About four and a half years ago, I was busy being An American in Lima when something turned my tidy expat life upside-down: My dad, an 86-year-old widower in northern Florida, suddenly became unable to care for himself.
In the space of a month, my father went from cooking his own meals and driving himself to the grocery store and Masonic meetings to sitting 24/7 in his La-Z-Boy, subsisting on Townhouse crackers and not getting up to use the bathroom. “Failure to thrive,” was the EMTs’ on-the-spot diagnosis; at the local hospital, he was treated for a urinary tract infection and subjected to tests, all inconclusive. When I arrived at the hospital from overseas, I found him sitting up in bed, unshaven, twenty pounds skinnier, with no clear memory of what had happened. To the tune of tens of thousands of dollars, most of it thankfully covered by insurance, he gained back the weight and learned to walk again, but he never regained his former mental faculties or his independence.
It was at rehab that I first saw written on his medical charts: “mild DAT [Dementia Alzheimer’s Type].” Soon that was upgraded to “moderate to severe.” Thus he officially joined the more than 5 million Americans currently struggling with the disease, and I became one of the 15 million+ caregivers in the U.S. overseeing their loved ones’ daily lives.
Even worse, my father was one of the 5 to 10 percent of Alzheimer’s patients who become violent, and he was prone to sun-downing. He even ran away from rehab once he was back on his feet. How was I, his only child, going to find a way to keep him safe and well—and not go crazy or bankrupt in the process?
This blog shares how my husband and I solved these dilemmas by doing something unorthodox: We moved my father to Lima, Peru. There eldercare is less invasive but more personalized and certainly more affordable. For about US$36,000 a year we got him round-the-clock nursing aides and doctors who made in-house visits, and later we transferred him to a 20-bed private facility for dementia patients; similar treatment in the States would have run us about $300,000. In Our Real-life Adventures, I share some of how we did this, as well as the pros and cons, so that anyone reading this blog can figure out if eldercare south of the border might be right for them. (See also the Resources pages.)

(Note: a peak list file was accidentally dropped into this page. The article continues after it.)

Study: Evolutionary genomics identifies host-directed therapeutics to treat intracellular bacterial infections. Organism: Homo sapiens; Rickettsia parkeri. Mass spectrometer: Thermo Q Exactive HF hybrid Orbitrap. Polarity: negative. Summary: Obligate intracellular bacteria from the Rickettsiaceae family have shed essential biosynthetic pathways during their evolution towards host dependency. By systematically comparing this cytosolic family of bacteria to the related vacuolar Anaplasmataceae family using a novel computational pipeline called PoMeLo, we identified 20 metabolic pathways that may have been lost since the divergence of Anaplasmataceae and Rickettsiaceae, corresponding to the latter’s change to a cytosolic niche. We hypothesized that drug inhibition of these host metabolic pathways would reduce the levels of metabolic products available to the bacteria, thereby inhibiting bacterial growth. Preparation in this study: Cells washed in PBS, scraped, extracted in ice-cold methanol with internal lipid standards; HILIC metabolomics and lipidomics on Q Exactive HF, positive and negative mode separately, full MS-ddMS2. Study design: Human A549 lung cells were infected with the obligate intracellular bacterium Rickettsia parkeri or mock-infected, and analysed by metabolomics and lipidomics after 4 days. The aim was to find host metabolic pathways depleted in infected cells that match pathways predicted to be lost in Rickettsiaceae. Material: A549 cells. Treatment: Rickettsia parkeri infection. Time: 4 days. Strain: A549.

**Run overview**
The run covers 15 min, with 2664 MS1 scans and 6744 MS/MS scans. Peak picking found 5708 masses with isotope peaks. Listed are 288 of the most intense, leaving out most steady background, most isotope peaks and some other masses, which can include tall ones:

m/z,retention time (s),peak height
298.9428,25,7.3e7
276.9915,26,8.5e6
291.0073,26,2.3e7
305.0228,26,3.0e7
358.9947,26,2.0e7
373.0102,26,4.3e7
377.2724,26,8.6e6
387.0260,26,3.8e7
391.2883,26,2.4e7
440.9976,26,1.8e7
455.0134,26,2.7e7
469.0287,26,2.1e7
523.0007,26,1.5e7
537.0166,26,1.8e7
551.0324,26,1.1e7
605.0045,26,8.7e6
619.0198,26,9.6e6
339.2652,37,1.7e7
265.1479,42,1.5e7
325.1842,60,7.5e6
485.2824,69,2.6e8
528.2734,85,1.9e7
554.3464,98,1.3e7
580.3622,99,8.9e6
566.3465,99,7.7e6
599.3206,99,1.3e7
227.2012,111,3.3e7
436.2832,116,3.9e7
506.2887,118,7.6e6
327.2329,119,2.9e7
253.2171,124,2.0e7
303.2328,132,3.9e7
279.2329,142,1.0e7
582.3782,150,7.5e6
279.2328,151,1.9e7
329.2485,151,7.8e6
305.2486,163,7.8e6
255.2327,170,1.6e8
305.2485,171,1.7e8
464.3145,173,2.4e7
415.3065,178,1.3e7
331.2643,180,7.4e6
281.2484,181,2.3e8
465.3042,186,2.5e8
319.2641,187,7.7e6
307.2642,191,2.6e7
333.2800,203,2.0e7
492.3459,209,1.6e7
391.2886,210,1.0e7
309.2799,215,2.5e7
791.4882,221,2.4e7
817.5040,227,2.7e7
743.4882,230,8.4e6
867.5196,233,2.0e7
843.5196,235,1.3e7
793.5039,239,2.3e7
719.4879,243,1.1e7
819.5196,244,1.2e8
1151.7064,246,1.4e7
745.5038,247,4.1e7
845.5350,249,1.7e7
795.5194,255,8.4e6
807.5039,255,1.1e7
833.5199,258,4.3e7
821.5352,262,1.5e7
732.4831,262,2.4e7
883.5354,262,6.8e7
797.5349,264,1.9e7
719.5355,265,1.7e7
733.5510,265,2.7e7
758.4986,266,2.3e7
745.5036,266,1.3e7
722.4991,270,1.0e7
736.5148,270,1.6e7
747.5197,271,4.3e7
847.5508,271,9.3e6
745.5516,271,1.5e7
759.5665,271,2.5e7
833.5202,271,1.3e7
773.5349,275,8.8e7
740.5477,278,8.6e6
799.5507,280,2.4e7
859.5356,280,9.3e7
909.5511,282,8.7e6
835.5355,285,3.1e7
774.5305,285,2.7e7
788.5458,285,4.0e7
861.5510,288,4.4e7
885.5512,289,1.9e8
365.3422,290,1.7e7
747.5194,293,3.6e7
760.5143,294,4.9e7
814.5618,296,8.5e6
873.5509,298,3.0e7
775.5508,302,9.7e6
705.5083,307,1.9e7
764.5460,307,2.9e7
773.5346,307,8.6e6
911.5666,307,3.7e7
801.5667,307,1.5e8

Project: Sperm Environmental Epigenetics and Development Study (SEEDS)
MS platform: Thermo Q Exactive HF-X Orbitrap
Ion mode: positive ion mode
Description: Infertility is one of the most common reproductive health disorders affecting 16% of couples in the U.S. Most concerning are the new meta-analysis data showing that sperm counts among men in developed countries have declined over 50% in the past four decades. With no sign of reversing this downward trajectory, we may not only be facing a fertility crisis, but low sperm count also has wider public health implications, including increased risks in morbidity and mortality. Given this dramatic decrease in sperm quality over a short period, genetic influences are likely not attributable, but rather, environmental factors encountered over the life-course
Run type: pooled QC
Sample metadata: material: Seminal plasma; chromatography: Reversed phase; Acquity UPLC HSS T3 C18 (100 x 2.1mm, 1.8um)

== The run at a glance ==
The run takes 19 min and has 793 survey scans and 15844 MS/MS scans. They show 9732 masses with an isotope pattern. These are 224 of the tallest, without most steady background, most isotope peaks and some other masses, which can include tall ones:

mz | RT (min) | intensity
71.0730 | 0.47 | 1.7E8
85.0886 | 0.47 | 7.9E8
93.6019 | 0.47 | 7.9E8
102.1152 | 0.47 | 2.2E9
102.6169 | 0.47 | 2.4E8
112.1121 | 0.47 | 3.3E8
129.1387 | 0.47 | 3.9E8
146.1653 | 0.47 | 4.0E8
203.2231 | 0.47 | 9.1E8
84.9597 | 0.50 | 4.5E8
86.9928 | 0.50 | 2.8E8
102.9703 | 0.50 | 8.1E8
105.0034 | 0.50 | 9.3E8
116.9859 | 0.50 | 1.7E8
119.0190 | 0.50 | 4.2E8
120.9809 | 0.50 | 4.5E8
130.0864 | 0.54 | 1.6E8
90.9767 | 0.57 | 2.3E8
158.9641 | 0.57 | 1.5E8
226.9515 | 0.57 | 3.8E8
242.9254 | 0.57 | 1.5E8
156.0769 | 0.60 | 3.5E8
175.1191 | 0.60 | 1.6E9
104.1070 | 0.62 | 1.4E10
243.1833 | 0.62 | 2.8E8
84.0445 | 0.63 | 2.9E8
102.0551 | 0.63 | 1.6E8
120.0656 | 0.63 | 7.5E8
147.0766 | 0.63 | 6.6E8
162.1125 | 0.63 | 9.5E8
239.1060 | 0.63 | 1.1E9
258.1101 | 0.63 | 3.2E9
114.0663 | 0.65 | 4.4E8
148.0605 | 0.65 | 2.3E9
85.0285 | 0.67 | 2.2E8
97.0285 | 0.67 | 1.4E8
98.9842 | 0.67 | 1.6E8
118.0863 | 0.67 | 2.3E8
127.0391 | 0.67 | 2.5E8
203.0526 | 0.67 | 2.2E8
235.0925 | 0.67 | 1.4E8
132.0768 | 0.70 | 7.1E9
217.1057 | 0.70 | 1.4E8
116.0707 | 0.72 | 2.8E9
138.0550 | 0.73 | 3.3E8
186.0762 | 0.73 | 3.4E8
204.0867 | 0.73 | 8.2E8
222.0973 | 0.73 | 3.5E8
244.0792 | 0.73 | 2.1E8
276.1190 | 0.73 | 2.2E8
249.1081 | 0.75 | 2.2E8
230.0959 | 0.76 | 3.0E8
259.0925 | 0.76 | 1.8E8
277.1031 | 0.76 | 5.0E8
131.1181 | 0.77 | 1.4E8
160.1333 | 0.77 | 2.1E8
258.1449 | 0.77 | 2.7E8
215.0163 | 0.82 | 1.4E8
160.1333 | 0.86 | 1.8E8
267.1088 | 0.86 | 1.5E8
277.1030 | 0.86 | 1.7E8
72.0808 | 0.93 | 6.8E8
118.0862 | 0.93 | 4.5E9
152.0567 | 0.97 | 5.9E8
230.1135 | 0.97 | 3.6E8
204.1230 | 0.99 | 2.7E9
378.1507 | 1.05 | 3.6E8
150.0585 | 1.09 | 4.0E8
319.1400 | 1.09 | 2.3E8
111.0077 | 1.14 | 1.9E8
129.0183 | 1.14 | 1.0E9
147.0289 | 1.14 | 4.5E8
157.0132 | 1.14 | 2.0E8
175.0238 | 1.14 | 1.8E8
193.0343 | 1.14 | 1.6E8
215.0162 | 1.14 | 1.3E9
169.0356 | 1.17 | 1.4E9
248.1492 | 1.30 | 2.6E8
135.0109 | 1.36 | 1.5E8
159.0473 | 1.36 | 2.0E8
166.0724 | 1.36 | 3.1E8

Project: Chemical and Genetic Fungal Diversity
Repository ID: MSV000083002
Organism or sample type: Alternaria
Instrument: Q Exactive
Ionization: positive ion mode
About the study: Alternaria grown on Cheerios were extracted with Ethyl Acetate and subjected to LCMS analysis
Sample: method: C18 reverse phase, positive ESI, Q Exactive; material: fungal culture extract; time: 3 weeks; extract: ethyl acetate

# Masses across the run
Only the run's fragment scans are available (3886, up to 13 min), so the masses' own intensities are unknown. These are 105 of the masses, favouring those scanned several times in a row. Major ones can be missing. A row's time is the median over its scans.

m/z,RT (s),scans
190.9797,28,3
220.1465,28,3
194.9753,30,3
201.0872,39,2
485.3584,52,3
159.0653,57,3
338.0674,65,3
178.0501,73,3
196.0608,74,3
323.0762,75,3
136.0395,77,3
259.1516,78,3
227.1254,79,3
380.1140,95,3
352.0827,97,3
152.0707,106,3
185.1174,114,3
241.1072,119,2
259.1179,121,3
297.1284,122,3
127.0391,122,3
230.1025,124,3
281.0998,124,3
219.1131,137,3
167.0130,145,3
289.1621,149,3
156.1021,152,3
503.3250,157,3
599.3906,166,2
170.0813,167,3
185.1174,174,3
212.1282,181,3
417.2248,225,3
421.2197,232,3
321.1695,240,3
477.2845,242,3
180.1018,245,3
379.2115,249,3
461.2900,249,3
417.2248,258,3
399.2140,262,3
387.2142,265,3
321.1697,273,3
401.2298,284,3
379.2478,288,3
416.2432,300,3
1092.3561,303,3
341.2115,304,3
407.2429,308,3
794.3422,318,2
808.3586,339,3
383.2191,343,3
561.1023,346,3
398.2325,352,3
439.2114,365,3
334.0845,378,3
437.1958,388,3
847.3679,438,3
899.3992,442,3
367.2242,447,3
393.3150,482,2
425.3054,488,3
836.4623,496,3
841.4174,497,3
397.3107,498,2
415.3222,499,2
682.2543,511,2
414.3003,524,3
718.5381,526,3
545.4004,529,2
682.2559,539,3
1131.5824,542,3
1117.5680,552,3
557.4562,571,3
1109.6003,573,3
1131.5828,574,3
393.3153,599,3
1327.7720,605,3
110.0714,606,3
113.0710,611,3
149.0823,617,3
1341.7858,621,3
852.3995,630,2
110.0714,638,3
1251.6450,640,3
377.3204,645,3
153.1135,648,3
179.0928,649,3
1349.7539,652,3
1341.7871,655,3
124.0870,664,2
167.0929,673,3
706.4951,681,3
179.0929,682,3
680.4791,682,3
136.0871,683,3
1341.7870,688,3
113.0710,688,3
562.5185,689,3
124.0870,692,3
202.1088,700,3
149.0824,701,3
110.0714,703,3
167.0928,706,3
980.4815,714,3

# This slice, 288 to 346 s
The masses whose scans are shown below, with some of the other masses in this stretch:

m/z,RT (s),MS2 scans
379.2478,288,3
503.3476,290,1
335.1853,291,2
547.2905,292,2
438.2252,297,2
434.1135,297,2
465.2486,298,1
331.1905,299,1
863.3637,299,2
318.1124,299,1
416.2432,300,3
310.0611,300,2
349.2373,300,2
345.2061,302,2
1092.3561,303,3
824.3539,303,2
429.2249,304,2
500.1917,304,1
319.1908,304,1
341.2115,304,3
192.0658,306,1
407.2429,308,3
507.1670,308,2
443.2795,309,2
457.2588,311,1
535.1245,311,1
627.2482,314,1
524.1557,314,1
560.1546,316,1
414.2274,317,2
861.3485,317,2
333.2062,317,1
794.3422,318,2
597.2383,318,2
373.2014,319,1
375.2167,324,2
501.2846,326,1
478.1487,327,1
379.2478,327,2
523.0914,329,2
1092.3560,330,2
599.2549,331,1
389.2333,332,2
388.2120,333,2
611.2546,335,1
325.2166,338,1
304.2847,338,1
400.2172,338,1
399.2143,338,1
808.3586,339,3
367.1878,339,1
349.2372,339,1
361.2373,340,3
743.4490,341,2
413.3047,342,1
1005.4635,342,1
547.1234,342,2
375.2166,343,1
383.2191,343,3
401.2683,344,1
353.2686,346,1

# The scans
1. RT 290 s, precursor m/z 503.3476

But my dad’s Peruvian Alzheimer’s Adventure didn’t only save us money: It opened our eyes to a more compassionate, less interventionist, style of caring for the aged. Pioneering American geriatrician Dennis McCullough called this palliative-centered approach “slow medicine”; families in Latin America might simply describe it as cariño (loving affection). Now, not everyone can move their loved one with dementia to a developing country, but I believe that the United States, as a nation, should adopt more of the approaches that I saw practiced in Lima. This is what I reflect in Lessons Learned, which is part of my my book-in-progress.
If you made it this far in “About the Blog” and you’re a caregiver to someone with dementia, then congratulations! You’re having one of those rare good days, one with enough free time to read more than the fine print on a bottle of pills. Thanks for stopping by, and I hope you become a regular reader. I promise to make good on my end by keeping my posts short, succinct and honest, and by regularly posting about Our Real-life Adventures in Alzheimer’s care; Lessons Learned in Peru that can be applied to the U.S.; news about dementia care and slow medicine; and links to Resources about eldercare in Latin America.
I’d love to get your feedback on my ideas.
Welcome to my our Peruvian Alzheimer’s Adventure.